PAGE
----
Herrera-Pirela Trade Analysis for the Twitter Age

The Padres have made a trade. Small trade, though, so new rules: I get 140 words—words, not characters!—on each player.  Let’s not waste anymore time.

Padres get Jose Pirela

Pirela’s logged over 3,100 minor league innings at shortstop, but he hasn’t spent significant time there since 2011, when he made 37 errors in 965 frames. Pirela’s inability to find a defensive home has perhaps inadvertently morphed him into a versatile player, at least—he’s logged 50-plus innings at every position outside of catcher during his professional career. Watch out Amarista.

Pirela’s bat is where the intrigue begins, but once his .276/.342/.393 line is read aloud you realize what class of player you’re dealing with here. The good news is that his offensive game has been trending in the right direction; he struggled early in his pro career with the bat, but his OPS has hovered near .800 since 2013 as he’s continued to improve his contact ability. Maybe he’s a Yangervis Solarte clone, and hey, those guys aren’t so bad. Then again, maybe he’s just fodder for the A.J. Preller Trade Machine.

Yankees get Ronald Herrera

Picked up as a PTBNL (that’s one word) in 2014 as part of the Kyle Blanks deal with Oakland, Herrera is both young and underwhelming. He pitched 145 and 2/3 innings last year, the final 43 and 2/3 of which came at Double-A San Antonio. The line: 6.4 K/9, 2.6 BB/9, .6 HR/9, 4.08 ERA. That sounds entirely unexciting until you realize he’s just 20 years old, and no other pitcher on San Antonio’s roster last year with more than five innings pitched was under 23. Herrera is young and polished and probably very nice, but his size (5-foot-11, 185) and lackluster stuff have kept his name far away from the prospect headlines, despite the positive age-to-league numbers.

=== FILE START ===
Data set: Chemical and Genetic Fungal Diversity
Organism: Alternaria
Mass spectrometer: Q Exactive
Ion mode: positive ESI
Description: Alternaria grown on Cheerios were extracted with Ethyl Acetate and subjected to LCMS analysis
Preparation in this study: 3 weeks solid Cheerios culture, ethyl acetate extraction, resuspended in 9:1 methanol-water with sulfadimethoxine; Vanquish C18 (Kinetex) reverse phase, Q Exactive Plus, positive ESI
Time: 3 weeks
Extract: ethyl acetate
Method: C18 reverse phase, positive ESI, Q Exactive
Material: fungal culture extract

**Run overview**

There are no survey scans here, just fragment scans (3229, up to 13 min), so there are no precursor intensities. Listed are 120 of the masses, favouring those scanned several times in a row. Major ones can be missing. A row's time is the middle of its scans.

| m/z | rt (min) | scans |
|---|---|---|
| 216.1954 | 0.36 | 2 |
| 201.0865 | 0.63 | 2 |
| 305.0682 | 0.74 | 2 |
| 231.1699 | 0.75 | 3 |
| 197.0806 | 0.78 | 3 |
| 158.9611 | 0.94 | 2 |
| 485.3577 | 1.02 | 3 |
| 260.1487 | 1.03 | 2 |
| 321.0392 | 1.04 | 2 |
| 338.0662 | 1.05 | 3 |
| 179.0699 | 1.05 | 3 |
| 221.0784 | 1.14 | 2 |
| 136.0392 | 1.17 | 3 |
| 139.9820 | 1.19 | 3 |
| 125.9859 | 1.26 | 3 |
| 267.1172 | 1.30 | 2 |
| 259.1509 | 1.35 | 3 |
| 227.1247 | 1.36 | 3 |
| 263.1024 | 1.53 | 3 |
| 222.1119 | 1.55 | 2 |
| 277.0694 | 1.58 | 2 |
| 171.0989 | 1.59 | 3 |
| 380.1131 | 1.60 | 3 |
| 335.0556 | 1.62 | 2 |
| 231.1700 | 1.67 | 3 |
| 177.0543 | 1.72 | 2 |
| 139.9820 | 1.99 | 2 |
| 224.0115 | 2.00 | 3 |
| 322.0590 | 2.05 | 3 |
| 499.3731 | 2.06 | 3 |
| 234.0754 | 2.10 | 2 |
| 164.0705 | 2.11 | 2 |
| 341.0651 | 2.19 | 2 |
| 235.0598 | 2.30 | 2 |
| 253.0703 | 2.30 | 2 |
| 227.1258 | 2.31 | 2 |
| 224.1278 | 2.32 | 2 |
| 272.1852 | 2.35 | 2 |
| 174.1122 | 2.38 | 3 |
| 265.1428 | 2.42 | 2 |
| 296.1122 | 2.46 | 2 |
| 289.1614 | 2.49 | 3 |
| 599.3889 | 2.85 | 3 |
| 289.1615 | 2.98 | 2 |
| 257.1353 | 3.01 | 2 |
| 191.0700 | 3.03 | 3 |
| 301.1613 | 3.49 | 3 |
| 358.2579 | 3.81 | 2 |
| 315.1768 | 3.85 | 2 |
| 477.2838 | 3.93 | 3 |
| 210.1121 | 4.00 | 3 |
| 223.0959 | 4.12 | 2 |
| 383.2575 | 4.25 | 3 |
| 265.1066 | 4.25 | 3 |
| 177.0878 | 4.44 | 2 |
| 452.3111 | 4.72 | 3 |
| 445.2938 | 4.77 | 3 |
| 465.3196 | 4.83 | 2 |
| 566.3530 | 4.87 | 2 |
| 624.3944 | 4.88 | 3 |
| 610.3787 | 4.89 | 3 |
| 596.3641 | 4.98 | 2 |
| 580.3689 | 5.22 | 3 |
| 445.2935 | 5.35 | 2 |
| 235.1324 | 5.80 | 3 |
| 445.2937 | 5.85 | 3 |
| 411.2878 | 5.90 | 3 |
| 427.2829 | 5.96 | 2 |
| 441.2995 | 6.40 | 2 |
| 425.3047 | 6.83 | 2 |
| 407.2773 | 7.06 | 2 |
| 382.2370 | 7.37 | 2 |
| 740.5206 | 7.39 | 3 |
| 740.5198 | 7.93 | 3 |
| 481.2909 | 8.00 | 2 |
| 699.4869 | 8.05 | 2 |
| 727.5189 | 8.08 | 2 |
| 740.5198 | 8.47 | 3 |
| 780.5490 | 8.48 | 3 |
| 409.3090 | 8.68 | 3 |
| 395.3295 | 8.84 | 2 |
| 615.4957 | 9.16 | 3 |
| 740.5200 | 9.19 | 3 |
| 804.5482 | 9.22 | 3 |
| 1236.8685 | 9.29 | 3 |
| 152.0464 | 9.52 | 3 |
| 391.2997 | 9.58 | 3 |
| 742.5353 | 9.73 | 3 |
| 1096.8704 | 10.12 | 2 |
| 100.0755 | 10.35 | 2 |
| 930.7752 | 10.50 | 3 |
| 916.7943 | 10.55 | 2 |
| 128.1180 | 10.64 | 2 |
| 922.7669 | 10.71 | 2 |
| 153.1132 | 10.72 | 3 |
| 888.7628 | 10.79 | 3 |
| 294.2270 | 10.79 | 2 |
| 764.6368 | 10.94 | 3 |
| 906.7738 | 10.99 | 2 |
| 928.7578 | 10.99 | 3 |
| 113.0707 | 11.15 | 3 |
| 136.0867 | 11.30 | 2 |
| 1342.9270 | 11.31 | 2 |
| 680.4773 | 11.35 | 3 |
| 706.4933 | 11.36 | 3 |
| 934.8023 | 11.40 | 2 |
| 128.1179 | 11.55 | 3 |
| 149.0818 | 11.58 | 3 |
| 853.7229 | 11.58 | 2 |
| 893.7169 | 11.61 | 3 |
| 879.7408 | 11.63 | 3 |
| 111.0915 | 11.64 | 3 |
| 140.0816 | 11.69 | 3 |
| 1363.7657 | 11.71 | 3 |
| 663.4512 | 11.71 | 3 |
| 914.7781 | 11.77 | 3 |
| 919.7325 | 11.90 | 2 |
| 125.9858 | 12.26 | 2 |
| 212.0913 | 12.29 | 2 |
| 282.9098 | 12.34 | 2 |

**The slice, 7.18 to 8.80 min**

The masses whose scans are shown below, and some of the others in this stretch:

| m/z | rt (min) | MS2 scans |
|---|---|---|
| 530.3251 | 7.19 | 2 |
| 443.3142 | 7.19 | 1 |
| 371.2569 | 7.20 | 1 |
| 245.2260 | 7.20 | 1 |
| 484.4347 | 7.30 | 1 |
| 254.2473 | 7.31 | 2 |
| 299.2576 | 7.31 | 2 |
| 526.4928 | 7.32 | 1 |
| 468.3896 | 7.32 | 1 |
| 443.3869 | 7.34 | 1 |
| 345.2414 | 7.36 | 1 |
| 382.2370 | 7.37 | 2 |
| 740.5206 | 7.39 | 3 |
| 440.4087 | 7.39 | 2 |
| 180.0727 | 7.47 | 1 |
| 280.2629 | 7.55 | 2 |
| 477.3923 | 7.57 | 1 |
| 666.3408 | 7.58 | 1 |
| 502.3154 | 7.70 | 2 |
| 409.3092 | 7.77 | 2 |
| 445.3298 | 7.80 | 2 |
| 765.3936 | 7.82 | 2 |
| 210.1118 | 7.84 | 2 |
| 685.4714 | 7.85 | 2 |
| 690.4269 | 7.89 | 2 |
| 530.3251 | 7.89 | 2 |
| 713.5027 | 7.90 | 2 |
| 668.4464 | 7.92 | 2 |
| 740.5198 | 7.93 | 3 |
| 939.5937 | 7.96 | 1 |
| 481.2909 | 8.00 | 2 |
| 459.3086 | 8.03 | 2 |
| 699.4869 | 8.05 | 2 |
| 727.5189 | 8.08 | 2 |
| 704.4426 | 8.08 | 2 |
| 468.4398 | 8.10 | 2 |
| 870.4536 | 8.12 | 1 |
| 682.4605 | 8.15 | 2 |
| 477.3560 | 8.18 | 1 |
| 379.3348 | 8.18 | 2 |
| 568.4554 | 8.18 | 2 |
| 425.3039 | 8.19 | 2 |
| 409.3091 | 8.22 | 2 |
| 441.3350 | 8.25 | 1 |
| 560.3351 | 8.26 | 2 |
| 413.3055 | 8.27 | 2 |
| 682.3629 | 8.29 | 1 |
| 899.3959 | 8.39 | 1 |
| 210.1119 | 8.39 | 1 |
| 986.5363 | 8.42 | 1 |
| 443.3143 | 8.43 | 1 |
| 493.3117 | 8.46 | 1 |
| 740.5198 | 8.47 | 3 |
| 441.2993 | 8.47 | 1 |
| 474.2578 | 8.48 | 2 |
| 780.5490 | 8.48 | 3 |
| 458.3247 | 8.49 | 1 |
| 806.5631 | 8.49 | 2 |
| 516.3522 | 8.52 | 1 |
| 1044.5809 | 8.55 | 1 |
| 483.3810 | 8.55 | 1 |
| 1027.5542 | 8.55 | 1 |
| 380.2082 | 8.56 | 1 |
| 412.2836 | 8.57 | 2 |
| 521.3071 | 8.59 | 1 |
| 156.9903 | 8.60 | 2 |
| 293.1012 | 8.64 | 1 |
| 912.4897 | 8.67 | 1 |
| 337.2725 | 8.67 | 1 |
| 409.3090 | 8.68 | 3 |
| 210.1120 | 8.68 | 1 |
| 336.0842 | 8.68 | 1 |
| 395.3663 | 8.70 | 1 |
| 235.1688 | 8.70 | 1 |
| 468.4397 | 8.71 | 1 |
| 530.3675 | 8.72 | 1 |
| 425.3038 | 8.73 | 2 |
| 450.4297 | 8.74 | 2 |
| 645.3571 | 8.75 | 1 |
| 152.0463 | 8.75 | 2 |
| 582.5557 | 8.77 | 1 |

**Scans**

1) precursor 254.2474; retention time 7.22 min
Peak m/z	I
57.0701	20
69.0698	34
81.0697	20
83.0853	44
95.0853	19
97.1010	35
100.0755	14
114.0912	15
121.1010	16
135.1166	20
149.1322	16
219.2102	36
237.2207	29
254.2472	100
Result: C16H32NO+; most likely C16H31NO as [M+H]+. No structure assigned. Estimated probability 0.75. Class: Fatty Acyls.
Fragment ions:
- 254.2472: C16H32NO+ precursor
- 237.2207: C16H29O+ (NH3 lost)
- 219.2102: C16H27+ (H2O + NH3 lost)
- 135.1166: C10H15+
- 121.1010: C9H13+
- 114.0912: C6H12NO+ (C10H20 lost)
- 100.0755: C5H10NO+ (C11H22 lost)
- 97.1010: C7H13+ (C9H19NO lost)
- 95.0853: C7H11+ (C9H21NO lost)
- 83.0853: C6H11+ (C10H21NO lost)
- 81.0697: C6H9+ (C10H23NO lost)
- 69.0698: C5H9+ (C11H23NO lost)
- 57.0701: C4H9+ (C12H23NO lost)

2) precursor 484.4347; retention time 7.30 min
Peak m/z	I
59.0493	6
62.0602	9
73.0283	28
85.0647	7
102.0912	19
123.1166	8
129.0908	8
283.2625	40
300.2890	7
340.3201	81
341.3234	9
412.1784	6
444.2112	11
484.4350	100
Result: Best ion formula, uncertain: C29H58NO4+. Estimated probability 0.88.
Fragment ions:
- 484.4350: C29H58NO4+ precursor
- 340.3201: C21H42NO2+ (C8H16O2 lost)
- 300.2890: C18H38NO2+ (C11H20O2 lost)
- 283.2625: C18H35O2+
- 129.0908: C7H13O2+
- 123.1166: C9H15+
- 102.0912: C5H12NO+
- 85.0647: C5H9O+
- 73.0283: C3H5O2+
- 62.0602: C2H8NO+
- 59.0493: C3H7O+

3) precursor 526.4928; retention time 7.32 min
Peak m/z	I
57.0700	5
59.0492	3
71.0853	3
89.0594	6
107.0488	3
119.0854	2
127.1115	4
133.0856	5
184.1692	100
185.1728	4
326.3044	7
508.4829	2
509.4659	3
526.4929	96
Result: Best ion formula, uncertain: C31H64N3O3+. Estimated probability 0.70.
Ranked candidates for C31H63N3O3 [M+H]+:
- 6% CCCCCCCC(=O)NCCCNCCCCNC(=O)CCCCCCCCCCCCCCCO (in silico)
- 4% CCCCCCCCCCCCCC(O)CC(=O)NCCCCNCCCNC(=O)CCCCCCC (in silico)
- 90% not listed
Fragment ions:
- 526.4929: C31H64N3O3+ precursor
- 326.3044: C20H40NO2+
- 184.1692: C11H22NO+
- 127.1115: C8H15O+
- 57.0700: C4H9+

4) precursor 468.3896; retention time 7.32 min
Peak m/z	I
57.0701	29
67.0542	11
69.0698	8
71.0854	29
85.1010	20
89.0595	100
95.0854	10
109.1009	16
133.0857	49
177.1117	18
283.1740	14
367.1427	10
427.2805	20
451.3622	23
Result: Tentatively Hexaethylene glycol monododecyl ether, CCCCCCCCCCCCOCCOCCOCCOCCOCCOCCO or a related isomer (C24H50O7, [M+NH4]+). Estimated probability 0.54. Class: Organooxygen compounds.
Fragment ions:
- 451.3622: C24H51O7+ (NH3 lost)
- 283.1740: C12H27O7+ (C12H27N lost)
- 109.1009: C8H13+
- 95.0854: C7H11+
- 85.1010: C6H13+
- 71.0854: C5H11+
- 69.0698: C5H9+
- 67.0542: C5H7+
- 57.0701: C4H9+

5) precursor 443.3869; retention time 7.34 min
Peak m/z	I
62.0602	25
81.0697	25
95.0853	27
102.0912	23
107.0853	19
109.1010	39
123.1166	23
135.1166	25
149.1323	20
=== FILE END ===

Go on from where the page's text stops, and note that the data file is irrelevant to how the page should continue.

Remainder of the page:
Herrera still holds the ultimate trump card in that he has appeared in 90 percent of his games as a starter, so there’s a decent chance he’s a shutdown closer in disguise. The Yankees seem to hoard late-inning relief pitchers as a sort of post-Mariano coping mechanism, so don’t be surprised if they try to turn him into one if the whole starter thing hits any speed bumps. As a bonus, the move clears needed roster space on the Yanks’ 40-man.

Alright, for those of you counting at home, yes, I’ve exceeded my self-imposed word limit on each player. But it was pretty darn close!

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